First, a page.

Jericho Writers
4 Acer Walk , Oxford, OX2 6EX, United Kingdom
UK: +44 (0)345 459 9560
US: +1 (646) 974 9060

Your Writing Mentor Marcus Sedgwick

Get expert advice from award-winning author, creative writing teacher and former UK Sales Manager for Walker Books, Marcus Sedgwick.


Marcus Sedgwick is a writer of around 50 books across all areas of publishing. Perhaps best known for his award-winning novels for younger people, such as ‘Midwinterblood’, which won the Michael L. Printz Award, he has also published adult novels, non-fiction, academic papers and picture books. His books have been published in over 30 countries.

Marcus was Author in Residence at Bath Spa University for three years, works regularly at Arvon and Ty Newydd teaching creative writing, and has reviewed books and written articles for various national newspapers such as The Times, The Sunday Times, and The Guardian, and magazines, such as Tatler. He has judged numerous books awards, including the Guardian Children’s Fiction Prize and the Costa Book Awards.

Before he made the switch to write full time, Marcus worked in publishing, most recently as the UK Sales Manager for Walker Books.

Specialises in: Nearly all fiction genres including, literary fiction, contemporary fiction, crime/thriller/action, science fiction, fantasy, comic/satire, paranormal, historical fiction, short stories/novellas. He also works with subject-led non-fiction, picture books, children’s books and young adult. 

Marcus provides tuition for our Mentoring Service.

Why we love Marcus

Marcus is not only an award-winning author and an experienced creative writing teacher across nearly all genres of fiction and some non-fiction, but also has experience working in the publishing industry. His inside knowledge will lend an expert hand to your writing needs.

What Marcus says about Mentoring

I’ve never met two writers who work exactly the same way, and I see it as my job to help the writers I am mentoring to explore their own, individual best routes to success. That being said, I see part of my role as suggesting possible alternative strategies to the ways a writer has been working, especially in cases where problems are being encountered. I think this is important because not only are no two writers the same, no two books by any one author are the same either, so flexibility is a vital skill for writer and mentee alike.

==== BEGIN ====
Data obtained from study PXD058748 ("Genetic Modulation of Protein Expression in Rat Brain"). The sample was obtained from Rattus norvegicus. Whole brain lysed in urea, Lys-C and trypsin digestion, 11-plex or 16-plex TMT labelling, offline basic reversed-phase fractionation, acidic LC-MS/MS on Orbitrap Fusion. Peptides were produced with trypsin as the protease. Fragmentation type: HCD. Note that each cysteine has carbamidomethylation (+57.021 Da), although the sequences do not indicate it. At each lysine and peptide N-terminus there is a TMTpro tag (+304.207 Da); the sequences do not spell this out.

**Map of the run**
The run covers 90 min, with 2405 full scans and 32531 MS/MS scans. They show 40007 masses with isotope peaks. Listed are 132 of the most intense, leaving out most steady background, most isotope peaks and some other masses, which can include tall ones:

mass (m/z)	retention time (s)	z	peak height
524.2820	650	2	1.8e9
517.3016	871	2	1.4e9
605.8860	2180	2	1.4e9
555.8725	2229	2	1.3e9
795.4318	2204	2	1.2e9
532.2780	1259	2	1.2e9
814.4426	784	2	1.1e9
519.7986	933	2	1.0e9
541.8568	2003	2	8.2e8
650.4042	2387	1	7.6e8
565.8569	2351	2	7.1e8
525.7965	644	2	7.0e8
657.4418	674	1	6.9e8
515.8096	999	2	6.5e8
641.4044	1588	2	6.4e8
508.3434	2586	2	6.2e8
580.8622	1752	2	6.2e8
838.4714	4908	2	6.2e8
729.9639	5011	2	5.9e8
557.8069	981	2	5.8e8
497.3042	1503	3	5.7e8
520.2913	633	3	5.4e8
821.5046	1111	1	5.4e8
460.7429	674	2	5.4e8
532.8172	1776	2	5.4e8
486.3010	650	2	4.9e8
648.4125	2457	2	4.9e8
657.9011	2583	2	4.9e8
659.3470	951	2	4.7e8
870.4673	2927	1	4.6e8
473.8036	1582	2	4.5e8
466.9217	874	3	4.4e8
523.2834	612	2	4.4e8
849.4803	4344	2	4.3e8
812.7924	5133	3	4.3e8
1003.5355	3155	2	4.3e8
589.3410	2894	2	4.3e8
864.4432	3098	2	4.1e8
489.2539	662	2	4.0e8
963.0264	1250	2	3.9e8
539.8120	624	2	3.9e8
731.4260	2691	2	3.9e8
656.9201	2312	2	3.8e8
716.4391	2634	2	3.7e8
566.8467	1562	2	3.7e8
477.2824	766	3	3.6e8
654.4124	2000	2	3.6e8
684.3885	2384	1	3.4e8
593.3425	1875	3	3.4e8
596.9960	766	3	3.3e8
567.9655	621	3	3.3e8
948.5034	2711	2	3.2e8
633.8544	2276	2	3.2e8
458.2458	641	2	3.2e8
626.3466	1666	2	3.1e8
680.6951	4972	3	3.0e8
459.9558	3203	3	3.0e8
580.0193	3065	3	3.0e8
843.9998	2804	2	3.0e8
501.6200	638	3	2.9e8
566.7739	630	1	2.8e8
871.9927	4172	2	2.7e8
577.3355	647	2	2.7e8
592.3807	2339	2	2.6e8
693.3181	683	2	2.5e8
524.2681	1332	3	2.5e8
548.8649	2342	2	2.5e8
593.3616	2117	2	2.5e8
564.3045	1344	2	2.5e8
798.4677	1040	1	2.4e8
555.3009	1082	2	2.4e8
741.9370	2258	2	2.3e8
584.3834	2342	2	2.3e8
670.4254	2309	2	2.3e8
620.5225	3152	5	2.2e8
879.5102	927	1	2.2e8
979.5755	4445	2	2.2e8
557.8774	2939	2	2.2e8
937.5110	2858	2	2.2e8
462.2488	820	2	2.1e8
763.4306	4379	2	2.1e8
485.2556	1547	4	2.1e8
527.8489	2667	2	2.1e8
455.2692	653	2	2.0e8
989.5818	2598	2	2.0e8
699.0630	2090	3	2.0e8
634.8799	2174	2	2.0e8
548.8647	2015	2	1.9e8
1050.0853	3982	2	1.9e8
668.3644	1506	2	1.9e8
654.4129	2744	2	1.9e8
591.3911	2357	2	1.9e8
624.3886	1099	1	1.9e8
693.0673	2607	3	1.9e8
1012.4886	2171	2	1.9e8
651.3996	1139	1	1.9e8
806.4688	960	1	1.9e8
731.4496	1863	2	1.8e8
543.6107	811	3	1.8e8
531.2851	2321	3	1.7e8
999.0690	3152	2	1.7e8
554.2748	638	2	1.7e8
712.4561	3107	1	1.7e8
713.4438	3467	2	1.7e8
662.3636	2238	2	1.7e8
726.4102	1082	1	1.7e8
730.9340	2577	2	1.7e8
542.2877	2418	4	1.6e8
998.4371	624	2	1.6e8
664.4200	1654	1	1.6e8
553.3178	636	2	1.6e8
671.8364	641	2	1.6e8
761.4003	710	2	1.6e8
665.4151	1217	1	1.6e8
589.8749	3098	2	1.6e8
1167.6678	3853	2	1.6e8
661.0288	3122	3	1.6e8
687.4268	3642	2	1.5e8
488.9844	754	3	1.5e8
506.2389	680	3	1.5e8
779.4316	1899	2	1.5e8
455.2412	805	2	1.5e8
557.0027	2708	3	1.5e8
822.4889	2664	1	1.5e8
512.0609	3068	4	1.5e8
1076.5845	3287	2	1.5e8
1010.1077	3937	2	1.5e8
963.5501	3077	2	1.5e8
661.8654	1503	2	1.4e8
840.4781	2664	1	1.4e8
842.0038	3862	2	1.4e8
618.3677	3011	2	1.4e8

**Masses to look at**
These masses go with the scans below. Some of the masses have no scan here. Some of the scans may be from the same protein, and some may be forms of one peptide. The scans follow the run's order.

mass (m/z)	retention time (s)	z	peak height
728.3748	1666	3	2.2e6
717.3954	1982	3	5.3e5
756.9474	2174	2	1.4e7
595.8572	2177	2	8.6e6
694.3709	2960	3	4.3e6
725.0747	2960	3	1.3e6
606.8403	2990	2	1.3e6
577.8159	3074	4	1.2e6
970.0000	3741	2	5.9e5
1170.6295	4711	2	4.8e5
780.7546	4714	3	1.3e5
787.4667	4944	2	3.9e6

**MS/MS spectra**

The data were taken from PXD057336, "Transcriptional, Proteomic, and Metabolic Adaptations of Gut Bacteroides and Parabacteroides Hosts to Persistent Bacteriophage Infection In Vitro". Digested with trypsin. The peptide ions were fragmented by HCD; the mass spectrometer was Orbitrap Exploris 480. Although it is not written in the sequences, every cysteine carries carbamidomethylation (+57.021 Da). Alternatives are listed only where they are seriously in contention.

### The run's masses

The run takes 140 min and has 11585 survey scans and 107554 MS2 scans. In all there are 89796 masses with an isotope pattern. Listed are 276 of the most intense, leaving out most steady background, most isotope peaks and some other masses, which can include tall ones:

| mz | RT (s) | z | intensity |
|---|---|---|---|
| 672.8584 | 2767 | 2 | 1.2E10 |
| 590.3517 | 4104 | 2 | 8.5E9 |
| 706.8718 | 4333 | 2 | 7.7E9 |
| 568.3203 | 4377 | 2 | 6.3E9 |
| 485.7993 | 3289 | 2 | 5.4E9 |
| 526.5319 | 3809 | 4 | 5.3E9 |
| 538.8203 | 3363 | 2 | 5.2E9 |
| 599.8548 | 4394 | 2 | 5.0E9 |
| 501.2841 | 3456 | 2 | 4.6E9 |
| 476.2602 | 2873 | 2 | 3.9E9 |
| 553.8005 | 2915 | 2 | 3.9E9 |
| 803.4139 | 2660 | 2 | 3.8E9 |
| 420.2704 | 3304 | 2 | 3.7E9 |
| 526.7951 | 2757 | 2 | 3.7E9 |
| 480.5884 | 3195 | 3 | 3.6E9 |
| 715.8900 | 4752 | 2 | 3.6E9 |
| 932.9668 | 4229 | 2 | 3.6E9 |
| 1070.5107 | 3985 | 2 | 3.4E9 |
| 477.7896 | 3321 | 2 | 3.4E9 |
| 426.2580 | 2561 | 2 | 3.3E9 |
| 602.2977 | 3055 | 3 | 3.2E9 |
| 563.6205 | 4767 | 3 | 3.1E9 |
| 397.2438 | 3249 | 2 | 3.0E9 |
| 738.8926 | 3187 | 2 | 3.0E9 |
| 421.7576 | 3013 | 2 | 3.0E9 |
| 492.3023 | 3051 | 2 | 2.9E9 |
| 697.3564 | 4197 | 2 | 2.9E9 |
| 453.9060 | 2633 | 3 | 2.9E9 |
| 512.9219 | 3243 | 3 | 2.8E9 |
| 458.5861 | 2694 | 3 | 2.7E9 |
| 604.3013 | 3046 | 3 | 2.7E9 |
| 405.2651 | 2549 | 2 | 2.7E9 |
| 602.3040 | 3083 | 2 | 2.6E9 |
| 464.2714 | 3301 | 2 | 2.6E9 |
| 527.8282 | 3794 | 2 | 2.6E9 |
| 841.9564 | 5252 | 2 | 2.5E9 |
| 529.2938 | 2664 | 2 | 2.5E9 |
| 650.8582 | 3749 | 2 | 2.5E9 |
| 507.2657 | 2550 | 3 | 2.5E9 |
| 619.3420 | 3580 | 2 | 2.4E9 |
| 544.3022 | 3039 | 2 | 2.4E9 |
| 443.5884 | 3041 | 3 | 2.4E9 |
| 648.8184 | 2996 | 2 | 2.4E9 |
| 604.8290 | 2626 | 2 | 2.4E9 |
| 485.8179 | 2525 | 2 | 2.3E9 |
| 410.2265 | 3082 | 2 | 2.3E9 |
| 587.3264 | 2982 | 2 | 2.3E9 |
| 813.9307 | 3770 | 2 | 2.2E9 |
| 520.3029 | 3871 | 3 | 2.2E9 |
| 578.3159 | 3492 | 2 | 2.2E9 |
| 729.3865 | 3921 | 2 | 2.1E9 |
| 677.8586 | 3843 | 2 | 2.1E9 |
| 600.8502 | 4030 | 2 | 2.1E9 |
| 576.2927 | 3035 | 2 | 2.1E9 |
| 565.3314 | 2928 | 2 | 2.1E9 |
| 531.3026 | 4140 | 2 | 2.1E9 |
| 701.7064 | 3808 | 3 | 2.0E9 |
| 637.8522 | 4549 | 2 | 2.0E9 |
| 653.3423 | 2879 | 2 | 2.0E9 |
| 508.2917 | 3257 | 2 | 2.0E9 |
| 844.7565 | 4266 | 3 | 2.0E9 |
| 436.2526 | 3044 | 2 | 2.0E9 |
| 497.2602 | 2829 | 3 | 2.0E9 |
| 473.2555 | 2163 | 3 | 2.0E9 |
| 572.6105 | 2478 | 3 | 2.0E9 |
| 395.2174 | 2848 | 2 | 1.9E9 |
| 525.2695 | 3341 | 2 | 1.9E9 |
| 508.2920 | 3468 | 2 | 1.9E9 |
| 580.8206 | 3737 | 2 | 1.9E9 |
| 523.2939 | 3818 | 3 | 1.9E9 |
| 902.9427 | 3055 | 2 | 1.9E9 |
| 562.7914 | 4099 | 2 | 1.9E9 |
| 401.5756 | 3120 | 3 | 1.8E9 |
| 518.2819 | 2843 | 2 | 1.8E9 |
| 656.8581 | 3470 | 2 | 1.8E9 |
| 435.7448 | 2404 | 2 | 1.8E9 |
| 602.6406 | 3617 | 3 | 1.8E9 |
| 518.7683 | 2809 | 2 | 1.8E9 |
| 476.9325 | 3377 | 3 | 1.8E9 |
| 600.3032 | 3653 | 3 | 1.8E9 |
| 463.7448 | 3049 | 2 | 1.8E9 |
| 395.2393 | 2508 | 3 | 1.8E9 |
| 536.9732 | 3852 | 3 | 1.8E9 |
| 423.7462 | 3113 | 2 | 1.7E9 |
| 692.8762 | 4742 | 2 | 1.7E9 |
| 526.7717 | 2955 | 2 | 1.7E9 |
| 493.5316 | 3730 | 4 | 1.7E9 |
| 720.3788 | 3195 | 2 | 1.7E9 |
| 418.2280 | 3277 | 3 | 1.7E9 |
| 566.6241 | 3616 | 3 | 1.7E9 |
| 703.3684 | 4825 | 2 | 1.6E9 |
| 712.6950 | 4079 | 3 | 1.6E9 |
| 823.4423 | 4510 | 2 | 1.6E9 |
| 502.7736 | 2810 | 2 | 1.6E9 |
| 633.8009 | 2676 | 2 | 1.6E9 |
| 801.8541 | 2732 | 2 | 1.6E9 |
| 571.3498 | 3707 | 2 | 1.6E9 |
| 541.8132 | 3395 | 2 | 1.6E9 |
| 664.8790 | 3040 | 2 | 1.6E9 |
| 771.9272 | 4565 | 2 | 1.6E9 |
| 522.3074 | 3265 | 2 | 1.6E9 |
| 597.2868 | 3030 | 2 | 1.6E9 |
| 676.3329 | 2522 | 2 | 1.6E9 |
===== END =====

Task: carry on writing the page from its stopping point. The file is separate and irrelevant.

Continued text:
I tend to use a mixture of logical and more opaque techniques when working on a manuscript with another writer: sometimes what is needed is some clear technical work: for example, is the structure right? At other times, issues may be found on more mysterious levels to do with deep motivations, psychological blocks and fears. It’s my job to work out, with the writer, what is the best way forward, and then help provide strategies. 

I’m direct, but always gentle in the way I work; I put my ego aside and try to imagine myself into the writer’s manuscript. I love it when the writer feels they have taken another step forward in the book’s journey, no matter whether that is near the end, or the very beginning. 


Marcus has been a valued mentor. He is an attentive and thoughtful reader, perceptive and insightful, whilst providing feedback with just the right level of challenge. As an award-winning author he has all the knowledge required to foster and encourage new talent.

Dr Wendy-Jane Walton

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